Zero History boasts…a greater lightness than some of Gibson's other novels. But if the plot seems a tad weightless at times…the book proves momentous in other ways. Gibson remains as coolly incisive as ever in his observations, whether about technology or marketing or, yes, fashion…Paranoia is "too much information," reflects Milgrima definition that also explains Gibson's genius as a thinker and a stylist. His trenchant scrutiny of society and culture, and the relentless precision of his prose force us to see his world (and ours) with a troubling exactitude and an extra dose of unease.
The Washington Post
Opposing forces contend violently over what are in the end ephemeral trivialities, the minutiae of modern fashion, in Gibson's quirky tale of 21st-century brand positioning. The attention of eccentric financial genius Hubertus Bigend, seen previously in Pattern Recognition and Spook Country, has landed on military fashion, a field he believes is immune to the vagaries of the market. When an unusual pair of mil-chic trousers raises the possibility that the anonymous designer is copying Bigend's new obsession, Bigend dispatches his team of talented amateurs to investigate the source of the suspiciously au courant trousers. Bigend's competition turns out to be none other than Michael Preston Gracie, an ex-military officer whose unwarranted self-confidence is rivaled only by his ruthlessness. Gibson's style has become even more distilled, more austere, since his science fiction days. Inanimate objects and, in particular, the brands of those objects, are more fully illuminated than the characters using those brands. (Sept.)
“[Gibson] weaves an unnerving tapestry of technology, violence and anxiety.”—The Daily Telegraph (London)
“Fascinating.”—The Seattle Times
“Uncanny.”—San Antonio Express-News
“Brilliant, entertaining, and bittersweet.”—io9
“Zero History is another smartly scouted roadmap of alternate routes through today’s global culture, as powered by what a friend of mine used to call the military-industrial-greeting-card complex. It’s a world where cool is king, but also the key to power—and the future.”—Milwaukee Sentinel Journal
“What matters [about Zero History] are the highly textured, brilliantly evocative prose and the stunning insights Gibson offers into what we perceive as the present moment—the implication being, per the title, that’s all we have left. Unsettling and memorable.”—Kirkus Reviews
One of Gibson's strongest offerings since the pioneering cyberpunk tales that first made his reputation, this near-future tale follows the continuing agendas of deliberately mysterious businessman Hubertus Bigend, who previously appeared in Pattern Recognition and Spook Country. But readers don't need familiarity with the earlier works to appreciate this tale in which former rock star Hollis Henry must track down a secret brand of denim for Bigend while preserving her own and her friends' integrity and safety. Hollis is a sympathetic heroine, competent, conflicted, and with a complex network of friendship and relationship histories that both complicate her life and make her a striking mature contrast to the alienated loners of Gibson's early classics. It's Milgrim, however, a man recently released from Bigend-sponsored rehab, who steals the show with his lack of preconceptions, journey to self-discovery, and connection to others. Only in the steampunk-esque hotel Cabinet and the Gabriel Hounds denim brand does Gibson indulge in a baroque charm that can endanger suspension of disbelief—no one starts a buzz-building secret to get away from fashion—but there is more than enough grit to balance it out. VERDICT A good crossover book for fans of fashion, cutting-edge technologies, and spy thrillers as well as followers of science fiction. [See Prepub Alert, LJ 4/1/10.]—Meredith Schwartz, New York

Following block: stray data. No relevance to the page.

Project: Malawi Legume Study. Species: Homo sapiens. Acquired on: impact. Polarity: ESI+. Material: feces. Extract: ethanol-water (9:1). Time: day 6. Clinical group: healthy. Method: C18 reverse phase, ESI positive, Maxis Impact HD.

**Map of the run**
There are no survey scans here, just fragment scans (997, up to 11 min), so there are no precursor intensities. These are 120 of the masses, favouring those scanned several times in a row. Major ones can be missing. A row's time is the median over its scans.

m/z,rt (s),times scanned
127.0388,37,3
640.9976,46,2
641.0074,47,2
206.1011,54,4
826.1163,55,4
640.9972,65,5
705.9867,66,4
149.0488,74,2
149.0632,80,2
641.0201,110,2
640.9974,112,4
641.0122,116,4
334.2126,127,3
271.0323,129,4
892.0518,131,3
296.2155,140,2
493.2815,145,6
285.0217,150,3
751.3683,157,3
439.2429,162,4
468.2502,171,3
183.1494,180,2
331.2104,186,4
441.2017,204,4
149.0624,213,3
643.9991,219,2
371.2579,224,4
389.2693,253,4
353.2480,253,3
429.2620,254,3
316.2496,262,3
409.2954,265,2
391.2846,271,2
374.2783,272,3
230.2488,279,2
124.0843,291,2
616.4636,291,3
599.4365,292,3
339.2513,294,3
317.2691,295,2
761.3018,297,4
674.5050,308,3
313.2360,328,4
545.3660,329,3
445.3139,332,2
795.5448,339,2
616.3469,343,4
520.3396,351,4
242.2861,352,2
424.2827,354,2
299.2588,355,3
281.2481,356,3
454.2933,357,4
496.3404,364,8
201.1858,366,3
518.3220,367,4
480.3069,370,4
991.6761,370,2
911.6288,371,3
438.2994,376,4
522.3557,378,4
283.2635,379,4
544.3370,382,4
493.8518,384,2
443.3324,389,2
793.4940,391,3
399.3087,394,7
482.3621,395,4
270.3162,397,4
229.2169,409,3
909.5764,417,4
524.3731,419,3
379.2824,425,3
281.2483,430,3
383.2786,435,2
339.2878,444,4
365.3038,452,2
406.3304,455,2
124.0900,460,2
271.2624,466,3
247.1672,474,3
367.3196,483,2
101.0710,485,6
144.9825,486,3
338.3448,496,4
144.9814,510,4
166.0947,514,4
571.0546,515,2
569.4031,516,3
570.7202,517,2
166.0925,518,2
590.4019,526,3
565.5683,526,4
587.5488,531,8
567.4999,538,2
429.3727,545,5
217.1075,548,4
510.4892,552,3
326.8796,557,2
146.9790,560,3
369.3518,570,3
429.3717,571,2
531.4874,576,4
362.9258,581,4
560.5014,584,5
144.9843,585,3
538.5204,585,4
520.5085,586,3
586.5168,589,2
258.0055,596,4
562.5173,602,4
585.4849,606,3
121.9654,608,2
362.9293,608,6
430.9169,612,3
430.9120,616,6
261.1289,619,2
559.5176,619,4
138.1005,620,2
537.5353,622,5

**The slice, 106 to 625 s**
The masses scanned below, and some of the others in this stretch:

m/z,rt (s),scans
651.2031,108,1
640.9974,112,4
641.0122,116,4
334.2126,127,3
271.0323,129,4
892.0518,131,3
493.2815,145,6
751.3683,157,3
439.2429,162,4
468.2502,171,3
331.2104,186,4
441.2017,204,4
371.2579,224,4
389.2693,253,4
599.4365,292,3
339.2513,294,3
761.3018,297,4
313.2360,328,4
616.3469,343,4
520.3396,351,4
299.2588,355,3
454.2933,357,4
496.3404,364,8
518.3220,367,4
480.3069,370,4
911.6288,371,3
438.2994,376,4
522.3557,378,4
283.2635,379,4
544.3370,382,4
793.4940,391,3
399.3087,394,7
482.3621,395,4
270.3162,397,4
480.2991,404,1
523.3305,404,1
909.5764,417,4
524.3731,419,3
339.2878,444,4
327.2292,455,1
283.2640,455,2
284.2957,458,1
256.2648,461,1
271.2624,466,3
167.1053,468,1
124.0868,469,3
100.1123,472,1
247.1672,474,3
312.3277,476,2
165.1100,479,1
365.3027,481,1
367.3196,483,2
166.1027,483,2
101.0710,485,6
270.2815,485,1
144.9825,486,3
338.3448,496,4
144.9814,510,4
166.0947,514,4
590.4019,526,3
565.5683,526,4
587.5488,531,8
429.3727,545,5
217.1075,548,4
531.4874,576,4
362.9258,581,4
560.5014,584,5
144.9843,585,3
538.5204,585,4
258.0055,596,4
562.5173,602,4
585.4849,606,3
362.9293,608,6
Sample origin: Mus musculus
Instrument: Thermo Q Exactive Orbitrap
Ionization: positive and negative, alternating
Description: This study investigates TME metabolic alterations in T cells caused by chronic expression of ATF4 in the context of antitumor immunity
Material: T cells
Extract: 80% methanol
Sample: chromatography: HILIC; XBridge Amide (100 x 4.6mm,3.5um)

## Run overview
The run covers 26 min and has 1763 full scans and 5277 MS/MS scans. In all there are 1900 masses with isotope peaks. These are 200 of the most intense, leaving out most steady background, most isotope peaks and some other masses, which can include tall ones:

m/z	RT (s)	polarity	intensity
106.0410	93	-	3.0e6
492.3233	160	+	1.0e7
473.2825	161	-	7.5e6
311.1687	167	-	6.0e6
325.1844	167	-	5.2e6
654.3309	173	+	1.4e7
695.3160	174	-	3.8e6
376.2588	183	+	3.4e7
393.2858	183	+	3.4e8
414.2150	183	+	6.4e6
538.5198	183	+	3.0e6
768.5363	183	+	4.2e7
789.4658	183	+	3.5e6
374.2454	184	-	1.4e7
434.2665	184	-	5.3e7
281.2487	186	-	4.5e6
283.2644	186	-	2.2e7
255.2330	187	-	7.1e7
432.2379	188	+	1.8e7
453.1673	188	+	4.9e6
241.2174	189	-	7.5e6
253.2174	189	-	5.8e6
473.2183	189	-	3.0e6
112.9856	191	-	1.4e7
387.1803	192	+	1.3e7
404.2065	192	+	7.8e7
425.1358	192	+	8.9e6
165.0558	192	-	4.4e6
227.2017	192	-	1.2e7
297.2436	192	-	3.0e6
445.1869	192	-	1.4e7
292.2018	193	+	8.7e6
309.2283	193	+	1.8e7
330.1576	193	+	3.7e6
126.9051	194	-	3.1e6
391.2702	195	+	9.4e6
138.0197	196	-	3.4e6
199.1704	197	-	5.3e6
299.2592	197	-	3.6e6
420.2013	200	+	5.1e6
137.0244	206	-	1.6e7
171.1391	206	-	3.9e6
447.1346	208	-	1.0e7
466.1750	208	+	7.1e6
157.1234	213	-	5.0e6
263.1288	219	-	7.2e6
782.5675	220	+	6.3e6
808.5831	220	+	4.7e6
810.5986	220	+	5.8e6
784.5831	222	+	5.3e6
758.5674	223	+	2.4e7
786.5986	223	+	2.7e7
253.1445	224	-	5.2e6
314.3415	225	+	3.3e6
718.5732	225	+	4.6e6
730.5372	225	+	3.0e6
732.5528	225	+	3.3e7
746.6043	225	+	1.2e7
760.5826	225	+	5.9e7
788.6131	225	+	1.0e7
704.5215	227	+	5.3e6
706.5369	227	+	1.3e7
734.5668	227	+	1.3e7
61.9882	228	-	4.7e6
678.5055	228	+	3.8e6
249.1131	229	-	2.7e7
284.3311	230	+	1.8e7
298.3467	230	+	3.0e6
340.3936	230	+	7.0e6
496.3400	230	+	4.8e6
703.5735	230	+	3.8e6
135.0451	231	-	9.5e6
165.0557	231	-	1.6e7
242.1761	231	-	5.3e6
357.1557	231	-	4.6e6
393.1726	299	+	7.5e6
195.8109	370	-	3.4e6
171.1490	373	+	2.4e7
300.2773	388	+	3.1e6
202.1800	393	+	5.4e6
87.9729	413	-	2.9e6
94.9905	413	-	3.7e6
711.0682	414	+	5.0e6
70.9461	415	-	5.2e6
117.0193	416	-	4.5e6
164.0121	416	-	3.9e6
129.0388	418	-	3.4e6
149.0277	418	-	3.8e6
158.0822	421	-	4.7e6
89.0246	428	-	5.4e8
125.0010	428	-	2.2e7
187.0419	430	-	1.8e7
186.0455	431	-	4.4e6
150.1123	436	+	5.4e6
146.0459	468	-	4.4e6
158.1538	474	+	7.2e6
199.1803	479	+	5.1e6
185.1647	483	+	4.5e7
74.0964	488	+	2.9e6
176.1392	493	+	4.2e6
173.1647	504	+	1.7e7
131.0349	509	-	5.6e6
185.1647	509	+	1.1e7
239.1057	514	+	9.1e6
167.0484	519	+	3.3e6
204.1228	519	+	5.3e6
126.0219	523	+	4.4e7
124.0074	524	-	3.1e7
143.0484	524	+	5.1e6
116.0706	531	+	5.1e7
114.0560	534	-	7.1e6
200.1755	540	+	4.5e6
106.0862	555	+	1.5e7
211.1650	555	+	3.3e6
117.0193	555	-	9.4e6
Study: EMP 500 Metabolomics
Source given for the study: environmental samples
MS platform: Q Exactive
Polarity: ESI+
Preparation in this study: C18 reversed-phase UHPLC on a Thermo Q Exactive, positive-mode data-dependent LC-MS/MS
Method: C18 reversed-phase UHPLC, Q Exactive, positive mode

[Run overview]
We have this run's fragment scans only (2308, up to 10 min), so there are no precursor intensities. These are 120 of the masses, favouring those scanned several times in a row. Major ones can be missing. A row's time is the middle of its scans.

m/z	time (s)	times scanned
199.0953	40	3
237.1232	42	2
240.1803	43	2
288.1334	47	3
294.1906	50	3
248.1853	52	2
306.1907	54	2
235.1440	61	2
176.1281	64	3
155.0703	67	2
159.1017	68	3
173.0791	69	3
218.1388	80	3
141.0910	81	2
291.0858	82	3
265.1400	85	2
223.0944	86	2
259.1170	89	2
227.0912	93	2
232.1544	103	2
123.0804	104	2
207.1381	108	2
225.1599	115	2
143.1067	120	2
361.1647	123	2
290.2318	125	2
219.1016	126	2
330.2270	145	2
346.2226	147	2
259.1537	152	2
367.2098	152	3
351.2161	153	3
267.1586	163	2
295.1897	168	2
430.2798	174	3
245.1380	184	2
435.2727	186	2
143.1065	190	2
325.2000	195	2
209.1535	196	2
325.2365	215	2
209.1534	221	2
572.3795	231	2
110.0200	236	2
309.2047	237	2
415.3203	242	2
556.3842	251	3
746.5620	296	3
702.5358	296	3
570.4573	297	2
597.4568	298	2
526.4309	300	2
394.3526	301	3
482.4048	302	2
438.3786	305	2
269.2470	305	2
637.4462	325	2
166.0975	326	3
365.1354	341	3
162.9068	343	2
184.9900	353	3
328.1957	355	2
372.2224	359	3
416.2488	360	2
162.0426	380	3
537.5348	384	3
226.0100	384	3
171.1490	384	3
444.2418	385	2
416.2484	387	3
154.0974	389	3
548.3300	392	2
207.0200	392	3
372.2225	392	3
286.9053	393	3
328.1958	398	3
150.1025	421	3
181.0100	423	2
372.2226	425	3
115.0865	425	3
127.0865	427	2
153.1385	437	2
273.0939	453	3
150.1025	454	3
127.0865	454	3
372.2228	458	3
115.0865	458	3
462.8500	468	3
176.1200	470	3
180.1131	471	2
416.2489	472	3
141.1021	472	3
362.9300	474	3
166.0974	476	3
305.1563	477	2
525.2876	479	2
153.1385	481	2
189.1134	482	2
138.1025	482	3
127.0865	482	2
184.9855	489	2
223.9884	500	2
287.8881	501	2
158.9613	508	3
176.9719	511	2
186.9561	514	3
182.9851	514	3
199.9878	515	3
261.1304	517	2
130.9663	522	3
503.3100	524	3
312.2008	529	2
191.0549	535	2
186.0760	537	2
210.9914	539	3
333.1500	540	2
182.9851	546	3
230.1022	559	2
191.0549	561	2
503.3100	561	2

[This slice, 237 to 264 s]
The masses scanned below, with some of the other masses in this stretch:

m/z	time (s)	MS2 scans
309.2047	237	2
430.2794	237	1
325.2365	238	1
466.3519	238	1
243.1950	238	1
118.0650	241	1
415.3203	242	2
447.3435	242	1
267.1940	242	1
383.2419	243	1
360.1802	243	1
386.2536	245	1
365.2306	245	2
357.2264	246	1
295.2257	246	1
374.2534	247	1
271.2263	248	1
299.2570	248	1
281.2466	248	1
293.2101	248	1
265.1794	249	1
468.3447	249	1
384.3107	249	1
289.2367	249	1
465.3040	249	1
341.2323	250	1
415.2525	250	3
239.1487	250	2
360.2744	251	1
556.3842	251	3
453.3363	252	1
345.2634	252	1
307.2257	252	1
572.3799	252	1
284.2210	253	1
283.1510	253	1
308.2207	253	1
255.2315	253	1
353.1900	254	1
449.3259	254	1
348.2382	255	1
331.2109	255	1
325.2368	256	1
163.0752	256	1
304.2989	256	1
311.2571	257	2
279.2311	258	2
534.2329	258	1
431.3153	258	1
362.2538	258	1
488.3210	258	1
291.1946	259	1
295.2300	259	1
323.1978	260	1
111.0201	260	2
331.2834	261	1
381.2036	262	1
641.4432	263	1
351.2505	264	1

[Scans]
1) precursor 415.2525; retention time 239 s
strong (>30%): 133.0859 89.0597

Gibson's third thriller-ish novel set in the present day (Spook Country, 2007, etc.)—like its predecessors, post-modern, post-structural, almost post-speculative.
A comfortable narrative familiarity deriving from the recurring characters (most of them appeared in one or both of the previous books) and motifs—Russian gangsters, pattern recognition, motorcycle couriers, the virtual certainty that somebody, somewhere, is listening—eases us into the action, which occurs, metaphorically at least, in London and Paris, aspects of GibsonWorld with slightly different accents. Shadowy mogul Hubertus Bigend provides the motivation for everything that ensues, through his constant need to live on the edge; if no edge is available, he'll manufacture one. He rehires Hollis Henry, a former vocalist for a famous rock band now down on her luck, to investigate a line of superbly made clothing, Gabriel Hounds, a brand whose method of achieving exclusivity involves rendering itself virtually nonexistent: It has no outlets, no factory, no offices, no sales force. Bigend also hopes to procure a recession-proof contract to design military apparel. Previously he dispatched drug-addicted translator Milgrim to an expensive Swiss clinic to be straightened out, merely to see if it was possible. To test Milgrim's newfound mental architecture, Bigend now sends him to investigate a new line of military-style clothing, unaware that he's stirring up a well-connected and touchy arms dealer about whom U.S. intelligence also is curious. Hollis's ex-boyfriend, daredevil Garreth, who jumped off the tallest building in the world only to get run over by a Lotus, enters the mix. Gibson's plotting or characters rarely compel—the (mostly offstage) spooks and thugs—andthe off-kilter romances seem amateurish, even clownish. What matters are the highly textured, brilliantly evocative prose and the stunning insights Gibson offers into what we perceive as the present moment—the implication being, per the title, that's all we have left.
Unsettling and memorable, weird flaws and all.